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Tripping over variables

I was wondering where lizmat gets the info for changed modules from. She kindly answered with a link. I learned that updates to modules only show up, when we put them on CPAN. Since most modules are hosted on github, changing a module there does not mean that the world will be informed. I believe a better way to do that would be to fetch the ecosystems (we got two) once a week and check if version in any META6.json has changed.

Anyway, the reason I started this post is the documentation for FixedInt. It reads:

One major caveat to be aware of when using this module. The class instance may not be instantiated in a $ sigiled variable.

Raku $ sigiled scalar variables do not implement a STORE method, but instead do direct assignment; and there doesn’t seem to be any easy way to override that behaviour.

An implication of that is that classes that do implement a STORE method can not be held in a $ sigiled variable. (Well, they can, they just won’t work correctly. The first time you try to store a new value, the entire class instance will be overwritten and disappear.)

That is not true.

class Changing {
    has $!var handles <Str gist raku> is default(Nil);
    method STORE(\v) { note 'storing'; $!var = v }
    method FETCH { note 'fetching'; $!var }

constant term:<$a> := Changing.new;

$a = 42;
put $a;
# OUTPUT: storing

The problem here is that the docs talk about variables while Raku don’t got any. It got containers with mutable content and values which are immutable. The language also got symbols that we can actually point at in source code. (Values we can point at in source code are called literals.) In the example above I created a symbol that looks like a variable but is a “reference” to a value of type Changing. The assignment operator can not be overloaded so we can protect immutable values. We can implement the method STORE instead. In fact we must, because there is no container in-between the symbol $a and the instance of Changing. (We get X::Assignment::RO if we try to assign without a STORE.) Since Rakudo does not recognise Changing as a container, it will refuse to call FETCH.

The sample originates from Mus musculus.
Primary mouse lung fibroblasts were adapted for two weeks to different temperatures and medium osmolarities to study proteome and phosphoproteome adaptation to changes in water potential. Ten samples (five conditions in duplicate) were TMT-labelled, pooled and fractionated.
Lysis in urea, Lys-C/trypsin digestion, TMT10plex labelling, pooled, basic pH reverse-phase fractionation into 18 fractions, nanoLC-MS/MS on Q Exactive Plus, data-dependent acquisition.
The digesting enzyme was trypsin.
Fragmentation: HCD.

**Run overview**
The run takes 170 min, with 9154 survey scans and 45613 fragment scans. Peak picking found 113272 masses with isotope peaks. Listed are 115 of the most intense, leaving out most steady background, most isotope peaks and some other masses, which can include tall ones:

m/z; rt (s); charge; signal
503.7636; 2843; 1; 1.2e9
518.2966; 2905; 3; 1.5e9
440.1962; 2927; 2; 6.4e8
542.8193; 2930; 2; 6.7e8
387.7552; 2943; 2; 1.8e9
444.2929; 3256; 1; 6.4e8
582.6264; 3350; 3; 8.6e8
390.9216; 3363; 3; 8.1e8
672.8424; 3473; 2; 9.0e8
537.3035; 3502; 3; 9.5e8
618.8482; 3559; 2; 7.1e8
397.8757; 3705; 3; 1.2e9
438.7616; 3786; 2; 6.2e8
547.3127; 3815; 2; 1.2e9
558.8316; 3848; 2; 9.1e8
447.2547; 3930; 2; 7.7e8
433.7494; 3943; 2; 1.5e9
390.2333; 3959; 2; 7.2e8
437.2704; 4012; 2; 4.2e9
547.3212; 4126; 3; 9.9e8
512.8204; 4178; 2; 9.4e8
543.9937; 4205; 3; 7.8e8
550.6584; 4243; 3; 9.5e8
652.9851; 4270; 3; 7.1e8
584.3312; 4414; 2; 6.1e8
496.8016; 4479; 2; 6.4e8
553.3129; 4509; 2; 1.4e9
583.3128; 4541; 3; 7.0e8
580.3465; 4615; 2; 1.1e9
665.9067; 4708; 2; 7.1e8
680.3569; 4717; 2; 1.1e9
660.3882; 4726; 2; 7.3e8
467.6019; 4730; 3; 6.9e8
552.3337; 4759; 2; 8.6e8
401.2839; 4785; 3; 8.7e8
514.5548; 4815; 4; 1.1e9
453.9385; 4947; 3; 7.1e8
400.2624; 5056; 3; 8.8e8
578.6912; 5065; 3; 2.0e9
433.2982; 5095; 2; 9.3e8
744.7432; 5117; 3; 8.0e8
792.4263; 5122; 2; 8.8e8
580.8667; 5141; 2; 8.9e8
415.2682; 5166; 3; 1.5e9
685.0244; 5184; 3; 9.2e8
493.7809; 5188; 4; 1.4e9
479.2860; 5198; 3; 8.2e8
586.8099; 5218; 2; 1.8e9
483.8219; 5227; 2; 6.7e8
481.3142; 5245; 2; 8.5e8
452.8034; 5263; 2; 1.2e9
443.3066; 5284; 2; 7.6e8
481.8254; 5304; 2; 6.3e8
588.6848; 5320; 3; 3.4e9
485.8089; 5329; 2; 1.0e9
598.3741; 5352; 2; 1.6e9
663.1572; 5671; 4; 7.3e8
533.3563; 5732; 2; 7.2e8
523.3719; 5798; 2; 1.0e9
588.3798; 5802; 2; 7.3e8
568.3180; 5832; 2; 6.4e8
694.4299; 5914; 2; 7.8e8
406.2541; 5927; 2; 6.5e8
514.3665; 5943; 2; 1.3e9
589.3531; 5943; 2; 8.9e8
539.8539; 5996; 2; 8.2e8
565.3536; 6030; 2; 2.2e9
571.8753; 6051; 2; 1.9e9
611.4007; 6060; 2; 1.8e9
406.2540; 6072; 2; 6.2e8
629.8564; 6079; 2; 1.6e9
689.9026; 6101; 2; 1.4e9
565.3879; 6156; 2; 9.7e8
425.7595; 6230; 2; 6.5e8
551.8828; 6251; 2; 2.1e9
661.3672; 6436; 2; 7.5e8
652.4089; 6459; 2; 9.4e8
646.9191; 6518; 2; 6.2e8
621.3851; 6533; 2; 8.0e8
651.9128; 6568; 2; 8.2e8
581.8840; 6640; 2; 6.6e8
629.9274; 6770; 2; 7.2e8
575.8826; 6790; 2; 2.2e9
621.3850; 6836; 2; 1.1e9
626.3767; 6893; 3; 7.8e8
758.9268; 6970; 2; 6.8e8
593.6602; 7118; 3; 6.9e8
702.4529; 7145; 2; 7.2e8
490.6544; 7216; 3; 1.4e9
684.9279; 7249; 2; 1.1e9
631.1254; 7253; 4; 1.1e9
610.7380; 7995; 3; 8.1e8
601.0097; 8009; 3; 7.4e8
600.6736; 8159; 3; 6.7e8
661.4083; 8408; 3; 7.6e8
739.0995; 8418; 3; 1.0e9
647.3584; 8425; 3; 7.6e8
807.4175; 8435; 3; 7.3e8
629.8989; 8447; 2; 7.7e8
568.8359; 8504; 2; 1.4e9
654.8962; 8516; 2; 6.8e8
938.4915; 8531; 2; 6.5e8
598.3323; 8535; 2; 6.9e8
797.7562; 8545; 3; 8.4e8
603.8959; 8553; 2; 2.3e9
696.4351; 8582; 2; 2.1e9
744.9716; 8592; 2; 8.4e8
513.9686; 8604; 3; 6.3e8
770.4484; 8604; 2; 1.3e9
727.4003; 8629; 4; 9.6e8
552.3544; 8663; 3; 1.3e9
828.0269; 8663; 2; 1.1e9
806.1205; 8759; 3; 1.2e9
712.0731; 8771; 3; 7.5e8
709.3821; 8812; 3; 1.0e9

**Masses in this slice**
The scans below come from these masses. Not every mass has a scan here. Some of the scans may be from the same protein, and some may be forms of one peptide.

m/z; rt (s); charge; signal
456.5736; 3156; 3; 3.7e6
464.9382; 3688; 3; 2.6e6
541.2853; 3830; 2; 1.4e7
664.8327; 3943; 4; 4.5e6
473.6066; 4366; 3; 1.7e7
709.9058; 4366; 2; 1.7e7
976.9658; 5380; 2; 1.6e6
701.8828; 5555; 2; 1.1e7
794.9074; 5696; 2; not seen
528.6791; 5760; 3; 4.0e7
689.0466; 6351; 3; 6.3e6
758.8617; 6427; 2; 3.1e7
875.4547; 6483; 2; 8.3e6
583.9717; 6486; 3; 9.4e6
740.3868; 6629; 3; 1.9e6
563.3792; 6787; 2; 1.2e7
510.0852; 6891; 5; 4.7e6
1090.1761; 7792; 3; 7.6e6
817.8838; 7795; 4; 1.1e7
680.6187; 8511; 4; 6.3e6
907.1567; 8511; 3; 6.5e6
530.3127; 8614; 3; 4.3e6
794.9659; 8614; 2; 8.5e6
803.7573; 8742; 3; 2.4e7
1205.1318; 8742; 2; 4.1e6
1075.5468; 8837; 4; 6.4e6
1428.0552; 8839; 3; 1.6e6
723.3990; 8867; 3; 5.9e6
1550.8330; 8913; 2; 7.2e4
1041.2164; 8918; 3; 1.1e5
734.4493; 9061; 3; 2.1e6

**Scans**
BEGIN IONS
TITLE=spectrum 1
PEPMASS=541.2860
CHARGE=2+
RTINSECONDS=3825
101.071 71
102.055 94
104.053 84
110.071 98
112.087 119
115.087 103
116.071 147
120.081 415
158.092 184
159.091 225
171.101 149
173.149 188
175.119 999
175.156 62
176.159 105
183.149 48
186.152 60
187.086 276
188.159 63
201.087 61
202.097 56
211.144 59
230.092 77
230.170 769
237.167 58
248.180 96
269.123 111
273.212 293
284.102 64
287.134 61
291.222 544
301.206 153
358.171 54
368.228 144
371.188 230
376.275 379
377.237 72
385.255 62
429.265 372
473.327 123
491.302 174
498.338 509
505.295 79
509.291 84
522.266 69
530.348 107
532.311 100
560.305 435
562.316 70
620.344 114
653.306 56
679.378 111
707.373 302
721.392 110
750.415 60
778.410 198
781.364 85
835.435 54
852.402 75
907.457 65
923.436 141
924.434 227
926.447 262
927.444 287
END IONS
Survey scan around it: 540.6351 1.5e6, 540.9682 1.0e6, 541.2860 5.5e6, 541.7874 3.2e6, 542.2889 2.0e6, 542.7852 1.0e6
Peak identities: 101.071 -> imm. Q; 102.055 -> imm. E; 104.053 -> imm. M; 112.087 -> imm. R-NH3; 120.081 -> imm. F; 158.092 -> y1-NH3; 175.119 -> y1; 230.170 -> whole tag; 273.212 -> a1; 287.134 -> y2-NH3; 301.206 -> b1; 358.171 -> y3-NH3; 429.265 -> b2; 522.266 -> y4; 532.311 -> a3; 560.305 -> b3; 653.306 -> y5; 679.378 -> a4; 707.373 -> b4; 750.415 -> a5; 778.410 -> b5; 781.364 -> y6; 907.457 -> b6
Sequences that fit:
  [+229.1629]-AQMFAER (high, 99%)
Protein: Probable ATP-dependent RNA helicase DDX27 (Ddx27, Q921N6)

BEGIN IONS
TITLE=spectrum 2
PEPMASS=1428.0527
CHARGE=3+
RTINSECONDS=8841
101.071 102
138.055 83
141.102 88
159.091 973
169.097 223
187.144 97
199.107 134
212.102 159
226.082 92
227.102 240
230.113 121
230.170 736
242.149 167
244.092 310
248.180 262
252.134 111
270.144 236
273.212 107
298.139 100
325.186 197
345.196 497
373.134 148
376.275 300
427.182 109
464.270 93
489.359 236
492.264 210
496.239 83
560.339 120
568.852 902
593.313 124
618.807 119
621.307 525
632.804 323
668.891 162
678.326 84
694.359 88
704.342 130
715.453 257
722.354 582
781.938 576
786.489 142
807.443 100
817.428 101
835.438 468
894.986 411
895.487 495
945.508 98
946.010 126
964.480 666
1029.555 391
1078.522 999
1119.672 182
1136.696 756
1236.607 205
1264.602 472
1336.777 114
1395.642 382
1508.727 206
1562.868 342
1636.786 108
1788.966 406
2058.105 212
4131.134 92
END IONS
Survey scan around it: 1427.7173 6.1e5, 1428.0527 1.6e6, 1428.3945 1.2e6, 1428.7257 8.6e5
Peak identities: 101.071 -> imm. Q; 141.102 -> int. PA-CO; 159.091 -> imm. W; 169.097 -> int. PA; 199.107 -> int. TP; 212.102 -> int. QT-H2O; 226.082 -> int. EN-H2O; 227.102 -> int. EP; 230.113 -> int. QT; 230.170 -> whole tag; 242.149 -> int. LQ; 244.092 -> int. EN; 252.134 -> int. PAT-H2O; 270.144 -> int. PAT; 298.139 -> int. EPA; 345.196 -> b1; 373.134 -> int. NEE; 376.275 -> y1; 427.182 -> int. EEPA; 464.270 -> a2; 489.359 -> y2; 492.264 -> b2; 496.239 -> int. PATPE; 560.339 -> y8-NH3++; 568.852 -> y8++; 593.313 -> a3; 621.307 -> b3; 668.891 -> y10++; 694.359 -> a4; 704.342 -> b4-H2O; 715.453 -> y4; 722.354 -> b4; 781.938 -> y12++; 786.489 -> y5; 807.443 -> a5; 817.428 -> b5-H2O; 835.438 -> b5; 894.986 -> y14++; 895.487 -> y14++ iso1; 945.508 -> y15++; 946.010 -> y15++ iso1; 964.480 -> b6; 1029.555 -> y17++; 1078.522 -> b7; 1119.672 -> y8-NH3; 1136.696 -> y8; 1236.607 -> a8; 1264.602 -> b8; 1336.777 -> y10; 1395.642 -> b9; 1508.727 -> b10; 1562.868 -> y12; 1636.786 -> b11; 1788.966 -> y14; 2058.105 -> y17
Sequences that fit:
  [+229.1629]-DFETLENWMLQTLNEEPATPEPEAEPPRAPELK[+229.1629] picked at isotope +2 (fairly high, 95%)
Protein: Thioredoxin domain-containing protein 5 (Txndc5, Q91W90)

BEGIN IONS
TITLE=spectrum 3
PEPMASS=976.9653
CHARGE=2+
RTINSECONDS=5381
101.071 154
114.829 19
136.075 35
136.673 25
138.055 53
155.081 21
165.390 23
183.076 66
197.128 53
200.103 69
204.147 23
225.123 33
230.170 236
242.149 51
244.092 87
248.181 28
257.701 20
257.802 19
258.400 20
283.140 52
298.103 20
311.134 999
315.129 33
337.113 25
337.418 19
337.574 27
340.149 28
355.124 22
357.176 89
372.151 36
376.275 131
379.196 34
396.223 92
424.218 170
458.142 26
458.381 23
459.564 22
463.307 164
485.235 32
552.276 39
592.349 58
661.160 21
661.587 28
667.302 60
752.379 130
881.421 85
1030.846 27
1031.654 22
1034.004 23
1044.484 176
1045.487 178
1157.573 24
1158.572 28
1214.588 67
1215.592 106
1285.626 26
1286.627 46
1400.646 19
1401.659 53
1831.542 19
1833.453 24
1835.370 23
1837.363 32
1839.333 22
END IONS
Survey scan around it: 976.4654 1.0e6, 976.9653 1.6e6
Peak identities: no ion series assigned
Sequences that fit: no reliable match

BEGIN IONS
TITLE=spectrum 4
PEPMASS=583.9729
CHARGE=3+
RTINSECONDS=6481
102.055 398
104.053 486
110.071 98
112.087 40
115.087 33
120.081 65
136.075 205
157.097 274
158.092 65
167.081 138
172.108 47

Thundergnat wrote a neat module with very little effort. Quite useful to do calculations with integers of fixed bit size.

my \fixedint = FixedInt.new(:8bit);

say fixedint; # 0

say fixedint -= 12;   # 244
say fixedint.signed;  # -12
say fixedint.bin;     # 0b11110100
say fixedint.hex;     # 0xF4

He achieved all that in just 36 lines of code. The trick is to force the user to bind and thus avoid the creation of a container while using STORE and FETCH to change the object in place. I doubt this is thread safe. Also the user of the module loses the ability to use some forms of quote interpolation and data dumper functions/modules will have less to display.

my \i = Int.new(10);
my $i = Int.new(10);

dd i;
dd $i;
# OUTPUT: 10
          Int $i = 10

We don’t have to define many operators to make custom types work because of plenty of meta-programming that is done in CORE. Many of those constructs assume immutable values. Autothreading is planned and will make the use of ». “interesting”. Thundergnat did not specify a language version for his module. The module itself is not hard to make safe. But – acutally BUT – this will change the interface for the user.

The flexibility of the language bites us here. Even thought the docs explain the difference between different sigils nobody is forced to read it. Also, nobody is forced to stick use v6.d at the beginning of a module. Please do so or the compiler wont be able to help you in the future. While naming immutable constructs quite often, the docs don’t explain why we use them. Concurrency and thus threading is very easy to add to a program. Testing it is hard.

I don’t have a solution to those problems but I’m pretty sure we need one or they will haunt us the next 100 years.

Categories: Raku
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